Behold the first switch I ever designed.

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PlacaFromHell

15 Jul 2019, 04:59

Well, I don't know how to start to talk about this, but I'll do my best.
Three days ago I got the idea of design my own switch, considering what I think may result in an S-tier switch. I came up with this thing, the model was ended today:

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PFH magnetic collar switch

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Naked view

As you can see the switch is a bit too complex and somehow over engineered. I'll try to explain part by part how this thing operates, clicks and all the important stuff.
In summary, what is this thing? This is an SPST reed switch switch operated by a magnetic clicker, actuating at 2mm with an overrun of 1.5mm.
Now that we have polished the general concept, we go by pieces:

Housing upper part
: Maintains the switch closed using screws on the top. Not much to say about this part.
Housing middle part: Similar to the upper part, not much to say. It has a piece of plastic in the middle to retain the orange piece called ferromagnetic plate and also prevents the slider from having a too large overtravel. Because of this plastic neck the housing is divided in three parts.
Slider: Standard MX cross mount with a flat H shapped base in order to have a very high stability and avoid wobble (this shape may cause some friction problems). The spring under it is designed to be screwed/moulded inside the plastic piece, but this may not be necessary. It has an extension inside the spring to push the magnetic plate after the 2mm pretravel.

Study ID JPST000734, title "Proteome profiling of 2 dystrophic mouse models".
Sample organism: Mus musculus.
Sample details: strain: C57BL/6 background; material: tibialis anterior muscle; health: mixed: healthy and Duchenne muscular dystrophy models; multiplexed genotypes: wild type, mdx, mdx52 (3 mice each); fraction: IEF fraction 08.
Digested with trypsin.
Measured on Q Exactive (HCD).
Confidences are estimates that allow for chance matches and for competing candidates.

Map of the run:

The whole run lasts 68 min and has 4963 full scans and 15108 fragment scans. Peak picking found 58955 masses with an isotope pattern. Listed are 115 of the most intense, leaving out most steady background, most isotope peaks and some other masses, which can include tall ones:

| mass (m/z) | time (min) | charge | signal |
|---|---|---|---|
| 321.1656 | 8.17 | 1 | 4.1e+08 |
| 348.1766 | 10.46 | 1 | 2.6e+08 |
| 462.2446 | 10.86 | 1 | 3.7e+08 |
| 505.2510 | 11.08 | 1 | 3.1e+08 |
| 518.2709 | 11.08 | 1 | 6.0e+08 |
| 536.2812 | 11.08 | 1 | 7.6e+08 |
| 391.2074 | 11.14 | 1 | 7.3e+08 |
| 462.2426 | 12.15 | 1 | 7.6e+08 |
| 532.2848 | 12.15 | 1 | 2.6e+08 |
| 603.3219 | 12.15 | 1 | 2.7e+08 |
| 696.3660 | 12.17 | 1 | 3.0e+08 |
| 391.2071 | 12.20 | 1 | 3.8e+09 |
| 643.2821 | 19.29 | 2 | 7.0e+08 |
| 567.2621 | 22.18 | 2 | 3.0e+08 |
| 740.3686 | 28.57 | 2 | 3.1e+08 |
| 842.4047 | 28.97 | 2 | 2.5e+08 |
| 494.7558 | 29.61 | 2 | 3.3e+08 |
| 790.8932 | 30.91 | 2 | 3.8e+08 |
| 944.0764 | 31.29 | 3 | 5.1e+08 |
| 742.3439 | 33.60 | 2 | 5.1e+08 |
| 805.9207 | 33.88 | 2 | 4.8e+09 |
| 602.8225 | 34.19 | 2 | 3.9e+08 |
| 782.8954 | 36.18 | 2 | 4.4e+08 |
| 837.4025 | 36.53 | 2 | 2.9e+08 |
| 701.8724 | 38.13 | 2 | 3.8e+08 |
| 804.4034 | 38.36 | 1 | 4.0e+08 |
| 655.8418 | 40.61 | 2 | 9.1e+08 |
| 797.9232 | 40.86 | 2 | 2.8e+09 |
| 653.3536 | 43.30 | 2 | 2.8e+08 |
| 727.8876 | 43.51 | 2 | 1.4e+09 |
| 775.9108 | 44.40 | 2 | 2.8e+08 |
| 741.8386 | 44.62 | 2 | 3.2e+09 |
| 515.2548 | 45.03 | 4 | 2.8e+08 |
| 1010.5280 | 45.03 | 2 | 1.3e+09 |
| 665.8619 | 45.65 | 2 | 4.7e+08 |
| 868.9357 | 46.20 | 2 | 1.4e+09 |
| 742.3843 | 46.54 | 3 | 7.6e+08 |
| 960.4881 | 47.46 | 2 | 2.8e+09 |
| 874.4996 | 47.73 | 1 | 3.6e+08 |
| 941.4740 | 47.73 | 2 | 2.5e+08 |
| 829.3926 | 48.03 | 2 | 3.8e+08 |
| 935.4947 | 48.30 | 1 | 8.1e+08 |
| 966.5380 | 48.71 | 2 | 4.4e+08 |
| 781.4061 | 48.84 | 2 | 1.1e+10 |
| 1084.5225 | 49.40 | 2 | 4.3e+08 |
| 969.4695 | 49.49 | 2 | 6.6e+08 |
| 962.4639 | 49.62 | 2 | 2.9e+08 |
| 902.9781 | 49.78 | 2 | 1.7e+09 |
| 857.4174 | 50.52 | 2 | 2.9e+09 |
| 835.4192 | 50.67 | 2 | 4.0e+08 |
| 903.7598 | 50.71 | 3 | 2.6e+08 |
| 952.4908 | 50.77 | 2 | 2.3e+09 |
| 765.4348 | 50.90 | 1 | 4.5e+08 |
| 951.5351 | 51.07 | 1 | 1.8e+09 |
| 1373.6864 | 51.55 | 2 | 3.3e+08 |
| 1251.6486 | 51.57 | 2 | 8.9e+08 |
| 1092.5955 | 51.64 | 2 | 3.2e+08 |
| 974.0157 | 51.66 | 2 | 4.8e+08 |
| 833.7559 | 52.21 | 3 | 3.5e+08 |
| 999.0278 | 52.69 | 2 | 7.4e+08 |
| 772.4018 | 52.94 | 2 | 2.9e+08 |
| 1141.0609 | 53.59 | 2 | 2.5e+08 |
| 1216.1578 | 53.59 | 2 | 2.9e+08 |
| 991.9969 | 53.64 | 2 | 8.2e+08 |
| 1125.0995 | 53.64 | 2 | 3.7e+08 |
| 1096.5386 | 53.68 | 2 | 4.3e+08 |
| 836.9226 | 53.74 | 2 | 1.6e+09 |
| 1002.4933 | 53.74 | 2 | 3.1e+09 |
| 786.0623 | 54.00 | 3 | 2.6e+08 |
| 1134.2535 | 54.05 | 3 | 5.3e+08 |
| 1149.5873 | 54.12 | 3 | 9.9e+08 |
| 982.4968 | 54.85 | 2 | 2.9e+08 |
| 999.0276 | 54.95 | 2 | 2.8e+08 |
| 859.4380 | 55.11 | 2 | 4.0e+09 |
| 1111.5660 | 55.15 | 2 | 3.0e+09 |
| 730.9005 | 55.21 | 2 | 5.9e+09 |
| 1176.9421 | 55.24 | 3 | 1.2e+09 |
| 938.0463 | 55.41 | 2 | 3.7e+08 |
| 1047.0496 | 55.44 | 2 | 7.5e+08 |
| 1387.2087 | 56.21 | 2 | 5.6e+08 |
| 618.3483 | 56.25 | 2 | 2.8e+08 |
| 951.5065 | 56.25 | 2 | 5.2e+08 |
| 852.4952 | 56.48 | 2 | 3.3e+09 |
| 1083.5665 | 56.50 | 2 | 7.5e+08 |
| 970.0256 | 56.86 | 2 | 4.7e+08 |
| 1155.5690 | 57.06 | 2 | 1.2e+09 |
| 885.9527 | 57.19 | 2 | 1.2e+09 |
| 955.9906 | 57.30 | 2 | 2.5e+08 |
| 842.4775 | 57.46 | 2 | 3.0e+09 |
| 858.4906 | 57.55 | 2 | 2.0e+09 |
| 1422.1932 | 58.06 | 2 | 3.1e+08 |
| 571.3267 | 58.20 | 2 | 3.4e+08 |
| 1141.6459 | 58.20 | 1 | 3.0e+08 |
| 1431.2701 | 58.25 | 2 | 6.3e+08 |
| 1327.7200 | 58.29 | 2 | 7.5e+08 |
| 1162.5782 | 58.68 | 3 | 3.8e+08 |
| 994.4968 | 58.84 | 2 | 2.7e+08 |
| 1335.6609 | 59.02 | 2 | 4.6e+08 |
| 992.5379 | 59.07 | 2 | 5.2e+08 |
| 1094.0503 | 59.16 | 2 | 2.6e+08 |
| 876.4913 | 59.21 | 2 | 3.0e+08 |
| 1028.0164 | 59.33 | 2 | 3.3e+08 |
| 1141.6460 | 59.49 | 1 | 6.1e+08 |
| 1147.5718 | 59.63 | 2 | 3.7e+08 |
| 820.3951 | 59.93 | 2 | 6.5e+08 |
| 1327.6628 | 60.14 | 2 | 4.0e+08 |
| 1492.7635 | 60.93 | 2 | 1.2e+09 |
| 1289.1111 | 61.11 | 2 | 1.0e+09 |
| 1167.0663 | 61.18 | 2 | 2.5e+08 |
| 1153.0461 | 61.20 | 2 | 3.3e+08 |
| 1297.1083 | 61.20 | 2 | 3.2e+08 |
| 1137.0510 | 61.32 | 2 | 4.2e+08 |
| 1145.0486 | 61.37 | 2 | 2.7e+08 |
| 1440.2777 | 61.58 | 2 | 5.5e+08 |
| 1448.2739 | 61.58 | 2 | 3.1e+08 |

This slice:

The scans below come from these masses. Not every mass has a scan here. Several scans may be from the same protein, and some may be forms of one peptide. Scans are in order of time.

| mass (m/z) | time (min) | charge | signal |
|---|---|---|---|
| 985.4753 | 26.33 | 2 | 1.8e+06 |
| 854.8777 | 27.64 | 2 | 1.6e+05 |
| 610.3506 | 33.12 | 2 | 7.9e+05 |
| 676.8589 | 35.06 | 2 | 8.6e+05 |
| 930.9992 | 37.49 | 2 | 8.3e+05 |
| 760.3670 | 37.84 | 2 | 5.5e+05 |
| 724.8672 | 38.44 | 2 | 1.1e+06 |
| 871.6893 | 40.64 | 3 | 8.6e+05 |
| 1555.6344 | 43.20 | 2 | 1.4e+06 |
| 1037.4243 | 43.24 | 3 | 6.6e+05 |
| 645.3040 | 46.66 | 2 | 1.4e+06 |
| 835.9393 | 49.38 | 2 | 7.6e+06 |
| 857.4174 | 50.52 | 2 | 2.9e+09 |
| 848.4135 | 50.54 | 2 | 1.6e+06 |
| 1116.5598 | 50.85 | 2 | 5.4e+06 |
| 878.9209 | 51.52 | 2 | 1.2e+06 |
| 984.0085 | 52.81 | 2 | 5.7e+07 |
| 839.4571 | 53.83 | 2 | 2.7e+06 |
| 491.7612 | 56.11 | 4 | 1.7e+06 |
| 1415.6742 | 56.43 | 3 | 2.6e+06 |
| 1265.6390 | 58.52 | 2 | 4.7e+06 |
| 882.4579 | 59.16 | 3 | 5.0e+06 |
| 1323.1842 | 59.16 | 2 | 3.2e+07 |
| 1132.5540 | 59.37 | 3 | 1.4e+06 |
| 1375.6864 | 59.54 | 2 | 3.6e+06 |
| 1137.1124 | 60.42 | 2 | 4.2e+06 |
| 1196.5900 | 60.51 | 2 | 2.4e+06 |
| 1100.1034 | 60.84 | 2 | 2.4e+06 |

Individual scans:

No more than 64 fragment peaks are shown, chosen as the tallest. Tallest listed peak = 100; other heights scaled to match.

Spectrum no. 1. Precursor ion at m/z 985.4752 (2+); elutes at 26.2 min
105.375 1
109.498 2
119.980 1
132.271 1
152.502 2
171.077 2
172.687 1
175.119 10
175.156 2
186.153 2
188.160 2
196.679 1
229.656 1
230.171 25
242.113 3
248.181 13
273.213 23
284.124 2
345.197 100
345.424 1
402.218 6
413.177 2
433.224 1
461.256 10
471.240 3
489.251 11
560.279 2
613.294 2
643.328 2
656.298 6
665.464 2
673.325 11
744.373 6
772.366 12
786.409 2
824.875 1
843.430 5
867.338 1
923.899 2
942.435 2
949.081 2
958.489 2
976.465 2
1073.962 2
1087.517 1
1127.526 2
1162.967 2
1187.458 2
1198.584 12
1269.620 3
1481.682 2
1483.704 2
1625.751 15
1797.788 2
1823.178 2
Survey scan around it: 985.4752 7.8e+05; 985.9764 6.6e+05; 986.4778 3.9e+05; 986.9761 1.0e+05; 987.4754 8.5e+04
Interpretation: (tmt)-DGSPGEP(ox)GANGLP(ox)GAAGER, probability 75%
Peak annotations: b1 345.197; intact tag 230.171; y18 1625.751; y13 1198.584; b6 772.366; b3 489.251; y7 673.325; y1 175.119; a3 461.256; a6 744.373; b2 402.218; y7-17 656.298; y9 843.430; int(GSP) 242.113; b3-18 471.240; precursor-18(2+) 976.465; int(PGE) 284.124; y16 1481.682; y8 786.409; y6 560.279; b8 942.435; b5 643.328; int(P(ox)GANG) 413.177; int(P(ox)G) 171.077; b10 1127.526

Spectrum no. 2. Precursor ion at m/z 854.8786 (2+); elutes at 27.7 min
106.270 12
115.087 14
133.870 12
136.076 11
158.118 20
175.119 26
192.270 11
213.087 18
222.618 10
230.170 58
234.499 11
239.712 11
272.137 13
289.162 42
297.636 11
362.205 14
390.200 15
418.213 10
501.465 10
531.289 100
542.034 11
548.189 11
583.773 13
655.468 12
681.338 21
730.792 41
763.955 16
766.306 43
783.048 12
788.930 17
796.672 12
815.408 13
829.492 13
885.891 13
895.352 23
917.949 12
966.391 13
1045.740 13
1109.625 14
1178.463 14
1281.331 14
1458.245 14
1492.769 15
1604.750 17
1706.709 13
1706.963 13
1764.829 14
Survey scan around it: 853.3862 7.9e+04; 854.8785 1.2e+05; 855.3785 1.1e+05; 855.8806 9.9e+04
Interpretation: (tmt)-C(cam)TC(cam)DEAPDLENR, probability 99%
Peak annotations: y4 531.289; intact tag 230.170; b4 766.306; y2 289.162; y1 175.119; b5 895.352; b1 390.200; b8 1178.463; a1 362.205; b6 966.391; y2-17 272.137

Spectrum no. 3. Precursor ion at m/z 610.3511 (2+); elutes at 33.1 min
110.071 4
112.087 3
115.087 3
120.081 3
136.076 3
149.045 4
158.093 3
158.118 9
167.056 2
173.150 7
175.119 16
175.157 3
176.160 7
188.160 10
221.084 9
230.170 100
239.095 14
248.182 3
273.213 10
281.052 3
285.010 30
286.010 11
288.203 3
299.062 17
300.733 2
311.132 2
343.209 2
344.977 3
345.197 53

Ferromagnetic plate: A piece of metal used to attract the magnetic plate, goes glued under the plastic collar of the middle part of the housing.
Magnetic plate: Two magnets moulded (or glued) in a plastic piece. The one with a ring shape is used as a clicker, resisting being separated from the ferromagnetic plate. The flat one is used to activate the reed switch. It has a sort of engraving to hold the spring in place.
Housing lower part: Holds in place the reed switch and has two plastic fingers to prevent the magnetic plate from hitting it. I still can't decide if the screws just "end" here or use them as a way to hold the switch to the PCB instead of a standard plate.

This thing isn't ended, obviously. Some measurements aren't the ideal ones and the concept is not even proven. I would like to be able to promise that one day they will see the physical version of this thing, but I don't think I can afford it, I just want to make a logistical contribution about how great the magnets can be. I will continue updating this thread if necessary.

Anakey

15 Jul 2019, 09:26

very interesting that you come up with a mx version of a design that has already been done by Siemens in the 1970s viewtopic.php?f=62&t=9239 I bought the white capped version of the boared posted at the bottom of Haata's thread, it is a pleasure to type on.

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PlacaFromHell

15 Jul 2019, 09:41

Anakey wrote:
15 Jul 2019, 09:26
very interesting that you come up with a mx version of a design that has already been done by Siemens in the 1970s viewtopic.php?f=62&t=9239 I bought the white capped version of the boared posted at the bottom of Haata's thread, it is a pleasure to type on.